April 2010

Help Find Vince Binder!

One of senior writer Neil W. Blackmon’s good friends, Vince Binder, has been missing since the beginning of April. He was last seen in the Tallahassee area walking home to his apartment. I realize this is a soccer site, but we have a large following across the state of Florida and want to get the word out to as many people as possible. Please read the information above and below and consider retweeting this on Twitter or posting on Facebook.

I don’t know Vince personally, but he seems like a great guy and Neil could really use the support right now. Anything you could do to assist would be greatly appreciated. Thank you for taking the time to read this.


Daniel Seco


From HelpFindVince.com

Vincent John Binder was born November 25, 1980 in Bensonhurst, Brooklyn, New York.

Ever since he was little, Vince loved encyclopedias. His mother Lili Ann, a schoolteacher, read Vince an encyclopedia fact every day, nurturing his curiosity and passion for knowledge at a young age.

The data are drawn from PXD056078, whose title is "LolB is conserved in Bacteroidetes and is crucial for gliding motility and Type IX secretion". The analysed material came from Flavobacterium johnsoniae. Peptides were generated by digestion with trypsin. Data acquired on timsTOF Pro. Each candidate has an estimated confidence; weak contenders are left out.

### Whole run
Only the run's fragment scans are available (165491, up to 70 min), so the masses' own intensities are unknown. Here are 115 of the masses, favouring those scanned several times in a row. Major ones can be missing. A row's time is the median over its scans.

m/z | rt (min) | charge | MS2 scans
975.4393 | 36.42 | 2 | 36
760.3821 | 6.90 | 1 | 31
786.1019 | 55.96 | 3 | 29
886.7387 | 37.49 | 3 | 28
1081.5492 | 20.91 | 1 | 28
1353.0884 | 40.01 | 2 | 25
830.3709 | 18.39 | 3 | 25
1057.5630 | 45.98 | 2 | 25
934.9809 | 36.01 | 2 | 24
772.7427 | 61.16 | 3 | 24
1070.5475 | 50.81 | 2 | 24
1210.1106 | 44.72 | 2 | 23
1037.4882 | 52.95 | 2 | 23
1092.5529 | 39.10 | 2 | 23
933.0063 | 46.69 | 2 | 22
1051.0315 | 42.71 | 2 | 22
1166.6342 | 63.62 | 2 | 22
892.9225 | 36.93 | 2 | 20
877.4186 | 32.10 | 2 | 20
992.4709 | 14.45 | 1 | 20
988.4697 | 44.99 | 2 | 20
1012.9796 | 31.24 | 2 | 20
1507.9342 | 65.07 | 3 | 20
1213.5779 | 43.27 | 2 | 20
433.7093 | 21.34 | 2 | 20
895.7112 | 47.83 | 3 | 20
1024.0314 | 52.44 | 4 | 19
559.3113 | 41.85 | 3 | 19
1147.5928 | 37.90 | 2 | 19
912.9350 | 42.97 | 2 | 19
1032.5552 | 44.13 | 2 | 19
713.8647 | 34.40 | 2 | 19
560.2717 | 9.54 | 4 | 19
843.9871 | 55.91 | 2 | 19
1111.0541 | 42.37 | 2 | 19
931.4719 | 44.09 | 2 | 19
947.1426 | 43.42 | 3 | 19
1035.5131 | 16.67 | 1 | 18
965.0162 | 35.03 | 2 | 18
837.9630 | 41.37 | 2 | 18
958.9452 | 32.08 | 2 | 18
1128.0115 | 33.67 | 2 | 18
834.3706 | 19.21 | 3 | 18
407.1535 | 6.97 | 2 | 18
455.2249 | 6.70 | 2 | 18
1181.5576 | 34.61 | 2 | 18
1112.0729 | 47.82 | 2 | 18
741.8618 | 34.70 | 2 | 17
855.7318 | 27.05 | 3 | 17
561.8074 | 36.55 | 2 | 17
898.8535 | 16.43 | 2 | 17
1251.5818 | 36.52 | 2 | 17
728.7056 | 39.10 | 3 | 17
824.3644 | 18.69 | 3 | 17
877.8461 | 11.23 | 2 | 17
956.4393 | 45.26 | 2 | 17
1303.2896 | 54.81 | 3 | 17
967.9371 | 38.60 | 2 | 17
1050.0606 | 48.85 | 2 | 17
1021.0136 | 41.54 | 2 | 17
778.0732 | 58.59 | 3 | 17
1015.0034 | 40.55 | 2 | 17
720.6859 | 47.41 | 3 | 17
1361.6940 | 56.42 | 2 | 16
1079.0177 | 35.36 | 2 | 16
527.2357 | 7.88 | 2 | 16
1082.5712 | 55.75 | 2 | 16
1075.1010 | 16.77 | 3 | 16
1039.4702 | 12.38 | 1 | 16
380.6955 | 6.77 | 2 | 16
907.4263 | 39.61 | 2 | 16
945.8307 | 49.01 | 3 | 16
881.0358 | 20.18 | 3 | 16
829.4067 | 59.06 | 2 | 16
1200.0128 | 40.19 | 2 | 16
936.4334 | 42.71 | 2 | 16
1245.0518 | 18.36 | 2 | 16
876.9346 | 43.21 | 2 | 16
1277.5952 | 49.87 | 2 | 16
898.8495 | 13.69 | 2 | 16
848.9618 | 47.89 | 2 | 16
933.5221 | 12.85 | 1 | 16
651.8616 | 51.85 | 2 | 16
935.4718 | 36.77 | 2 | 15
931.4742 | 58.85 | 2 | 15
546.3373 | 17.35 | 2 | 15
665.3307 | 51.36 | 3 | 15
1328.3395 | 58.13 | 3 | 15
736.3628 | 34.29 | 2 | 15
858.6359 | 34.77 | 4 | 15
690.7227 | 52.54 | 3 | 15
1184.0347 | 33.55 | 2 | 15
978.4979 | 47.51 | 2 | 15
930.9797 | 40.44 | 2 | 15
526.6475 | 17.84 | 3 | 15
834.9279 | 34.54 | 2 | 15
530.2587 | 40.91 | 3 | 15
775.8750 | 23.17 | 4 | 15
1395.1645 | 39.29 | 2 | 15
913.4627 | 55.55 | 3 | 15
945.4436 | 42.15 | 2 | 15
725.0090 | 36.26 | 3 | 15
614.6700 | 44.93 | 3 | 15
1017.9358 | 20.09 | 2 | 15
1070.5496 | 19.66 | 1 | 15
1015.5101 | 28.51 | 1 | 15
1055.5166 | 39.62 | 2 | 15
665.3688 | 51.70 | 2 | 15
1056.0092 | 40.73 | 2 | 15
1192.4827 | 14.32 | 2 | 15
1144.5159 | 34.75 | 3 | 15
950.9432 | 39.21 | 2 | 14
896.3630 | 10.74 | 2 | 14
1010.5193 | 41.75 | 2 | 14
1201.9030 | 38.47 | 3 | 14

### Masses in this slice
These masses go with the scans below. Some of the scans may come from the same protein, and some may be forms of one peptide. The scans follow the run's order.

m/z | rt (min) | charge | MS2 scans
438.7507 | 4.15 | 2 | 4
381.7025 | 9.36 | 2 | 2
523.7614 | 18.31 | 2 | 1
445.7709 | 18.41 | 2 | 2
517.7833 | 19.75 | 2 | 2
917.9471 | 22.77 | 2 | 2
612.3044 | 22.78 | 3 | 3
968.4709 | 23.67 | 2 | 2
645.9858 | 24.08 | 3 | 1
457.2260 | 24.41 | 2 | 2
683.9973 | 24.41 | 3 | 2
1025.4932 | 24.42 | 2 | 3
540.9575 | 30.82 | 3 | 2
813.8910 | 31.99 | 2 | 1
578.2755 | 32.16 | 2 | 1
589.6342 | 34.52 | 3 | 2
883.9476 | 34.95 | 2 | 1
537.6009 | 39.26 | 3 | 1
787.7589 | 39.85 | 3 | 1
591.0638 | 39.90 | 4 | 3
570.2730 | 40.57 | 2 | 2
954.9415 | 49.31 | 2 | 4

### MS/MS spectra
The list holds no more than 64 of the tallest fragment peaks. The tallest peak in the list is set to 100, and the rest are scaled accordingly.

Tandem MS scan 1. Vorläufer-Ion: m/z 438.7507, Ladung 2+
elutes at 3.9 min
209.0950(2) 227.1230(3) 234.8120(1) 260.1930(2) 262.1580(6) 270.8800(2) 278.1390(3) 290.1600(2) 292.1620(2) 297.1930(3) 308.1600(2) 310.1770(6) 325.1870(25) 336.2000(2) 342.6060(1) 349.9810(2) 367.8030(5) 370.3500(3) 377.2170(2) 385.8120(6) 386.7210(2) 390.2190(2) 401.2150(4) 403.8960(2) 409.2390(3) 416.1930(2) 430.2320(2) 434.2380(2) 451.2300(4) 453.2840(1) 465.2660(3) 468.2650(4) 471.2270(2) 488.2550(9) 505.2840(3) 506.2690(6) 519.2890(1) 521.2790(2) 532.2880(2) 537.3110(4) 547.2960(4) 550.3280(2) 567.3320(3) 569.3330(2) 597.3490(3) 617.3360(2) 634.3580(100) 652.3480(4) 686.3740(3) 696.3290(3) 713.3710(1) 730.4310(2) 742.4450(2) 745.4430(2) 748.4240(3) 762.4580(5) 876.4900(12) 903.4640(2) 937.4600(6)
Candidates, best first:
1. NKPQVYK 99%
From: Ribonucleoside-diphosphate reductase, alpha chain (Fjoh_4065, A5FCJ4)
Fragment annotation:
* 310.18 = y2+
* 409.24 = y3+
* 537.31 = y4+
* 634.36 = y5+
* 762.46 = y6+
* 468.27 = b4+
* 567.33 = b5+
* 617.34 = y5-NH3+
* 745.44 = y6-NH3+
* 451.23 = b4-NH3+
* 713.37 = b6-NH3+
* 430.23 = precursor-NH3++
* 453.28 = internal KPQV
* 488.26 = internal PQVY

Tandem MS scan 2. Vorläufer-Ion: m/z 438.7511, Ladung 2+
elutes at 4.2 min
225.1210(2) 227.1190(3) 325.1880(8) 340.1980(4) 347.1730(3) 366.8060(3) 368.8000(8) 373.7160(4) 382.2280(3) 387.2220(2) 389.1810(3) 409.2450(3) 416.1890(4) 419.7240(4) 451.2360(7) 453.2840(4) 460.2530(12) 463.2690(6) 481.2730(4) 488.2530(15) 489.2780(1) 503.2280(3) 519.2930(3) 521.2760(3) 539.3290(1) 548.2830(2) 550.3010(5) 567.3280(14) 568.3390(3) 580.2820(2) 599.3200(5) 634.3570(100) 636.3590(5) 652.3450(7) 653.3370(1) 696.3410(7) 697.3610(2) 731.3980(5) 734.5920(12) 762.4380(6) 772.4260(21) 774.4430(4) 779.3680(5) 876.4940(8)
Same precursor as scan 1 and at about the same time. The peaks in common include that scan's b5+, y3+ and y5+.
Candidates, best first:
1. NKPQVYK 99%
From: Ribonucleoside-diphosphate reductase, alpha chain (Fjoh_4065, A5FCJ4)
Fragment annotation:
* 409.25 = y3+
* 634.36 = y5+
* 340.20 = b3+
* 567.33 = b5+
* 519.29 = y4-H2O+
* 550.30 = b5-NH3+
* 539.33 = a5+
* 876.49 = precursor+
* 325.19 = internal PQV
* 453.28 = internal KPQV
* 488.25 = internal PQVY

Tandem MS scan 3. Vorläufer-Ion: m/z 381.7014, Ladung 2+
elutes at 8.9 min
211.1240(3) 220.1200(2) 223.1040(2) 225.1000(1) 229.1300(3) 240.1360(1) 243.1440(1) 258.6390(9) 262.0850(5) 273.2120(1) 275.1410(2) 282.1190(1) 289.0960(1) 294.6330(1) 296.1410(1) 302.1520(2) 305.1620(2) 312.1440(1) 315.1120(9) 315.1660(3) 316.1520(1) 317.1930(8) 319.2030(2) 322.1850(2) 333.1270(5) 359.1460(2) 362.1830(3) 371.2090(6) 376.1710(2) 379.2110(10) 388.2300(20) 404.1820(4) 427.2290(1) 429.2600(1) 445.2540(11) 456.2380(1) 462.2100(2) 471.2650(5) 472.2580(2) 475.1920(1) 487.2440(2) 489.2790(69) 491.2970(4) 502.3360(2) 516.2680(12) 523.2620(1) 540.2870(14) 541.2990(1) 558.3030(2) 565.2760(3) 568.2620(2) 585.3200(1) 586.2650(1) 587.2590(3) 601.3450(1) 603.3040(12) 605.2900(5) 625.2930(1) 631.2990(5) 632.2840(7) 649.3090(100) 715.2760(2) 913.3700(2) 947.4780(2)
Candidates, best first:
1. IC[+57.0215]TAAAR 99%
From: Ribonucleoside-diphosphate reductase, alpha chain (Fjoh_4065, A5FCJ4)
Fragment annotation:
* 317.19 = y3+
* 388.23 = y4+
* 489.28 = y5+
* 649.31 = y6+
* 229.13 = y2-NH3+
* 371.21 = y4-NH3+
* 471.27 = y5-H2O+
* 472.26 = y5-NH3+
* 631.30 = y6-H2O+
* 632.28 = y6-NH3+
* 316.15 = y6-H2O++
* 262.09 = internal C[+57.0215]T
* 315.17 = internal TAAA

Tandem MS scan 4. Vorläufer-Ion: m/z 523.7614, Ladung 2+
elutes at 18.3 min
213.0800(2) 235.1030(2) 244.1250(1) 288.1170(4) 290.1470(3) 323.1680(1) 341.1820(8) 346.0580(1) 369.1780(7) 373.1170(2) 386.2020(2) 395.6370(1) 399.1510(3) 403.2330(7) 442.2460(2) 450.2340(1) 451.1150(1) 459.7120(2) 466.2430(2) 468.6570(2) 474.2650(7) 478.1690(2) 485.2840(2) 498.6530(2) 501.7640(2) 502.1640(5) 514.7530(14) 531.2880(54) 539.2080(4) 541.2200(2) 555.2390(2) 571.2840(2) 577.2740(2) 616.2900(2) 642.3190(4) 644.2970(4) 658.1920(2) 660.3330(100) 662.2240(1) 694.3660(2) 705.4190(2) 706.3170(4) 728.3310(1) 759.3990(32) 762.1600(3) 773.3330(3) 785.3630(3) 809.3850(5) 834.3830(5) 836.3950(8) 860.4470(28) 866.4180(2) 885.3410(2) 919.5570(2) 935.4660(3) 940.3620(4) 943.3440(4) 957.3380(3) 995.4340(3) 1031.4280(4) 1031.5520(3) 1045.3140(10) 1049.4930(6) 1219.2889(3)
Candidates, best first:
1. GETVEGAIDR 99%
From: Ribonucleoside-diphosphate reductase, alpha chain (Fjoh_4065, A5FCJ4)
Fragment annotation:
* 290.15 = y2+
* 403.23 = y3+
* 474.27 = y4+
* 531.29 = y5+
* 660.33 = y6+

As a child, Vince loved fire trucks and always wanted to be a firefighter when he grew up. At age eight, he moved with his family to Jupiter, Florida. After his mother’s passing, he stayed in Jupiter with his aunt and uncle, Marie and Al Anderson, and his cousin Chris Anderson.

Vince attended Jupiter Middle School where he made friends quickly and pursued his love of baseball, basketball and football. After graduating from Jupiter Middle School, he attended Jupiter High School, where his love for debate grew. His knowledge of sport statistics was endless, as was his supply of different hats. Vince graduated from Jupiter High School in 1998 and pursued his passion for debate and public speaking in college.

Vince was a proud graduate of the University of West Georgia in Carrollton, Georgia and a member of the college’s top winning debate team. Following graduation, Vince’s love for debate led him to the media and communication studies master’s program at Florida State University (FSU), where he was also pursuing a rhetoric degree. Vince was a beloved speech department teaching assistant and enjoyed teaching his speech students, fondly calling them “his kids.”

Vince was also an FSU debate coach and extremely proud of his team’s progress. He spent many hours coaching, encouraging and challenging his fellow classmates. He loved hanging out with his Tallahassee friends and enjoyed engaging in deep conversation over a beer or two. He was often seen walking around FSU campus, wearing one of his trademark hats, and jamming out to Bad Religion or The Rolling Stones on his iPod.

Vince’s positive attitude, compassionate nature, smiling face, and bright blue eyes are deeply missed by us all. Come home soon, Vince. We all love you and miss you.

Daniel Seco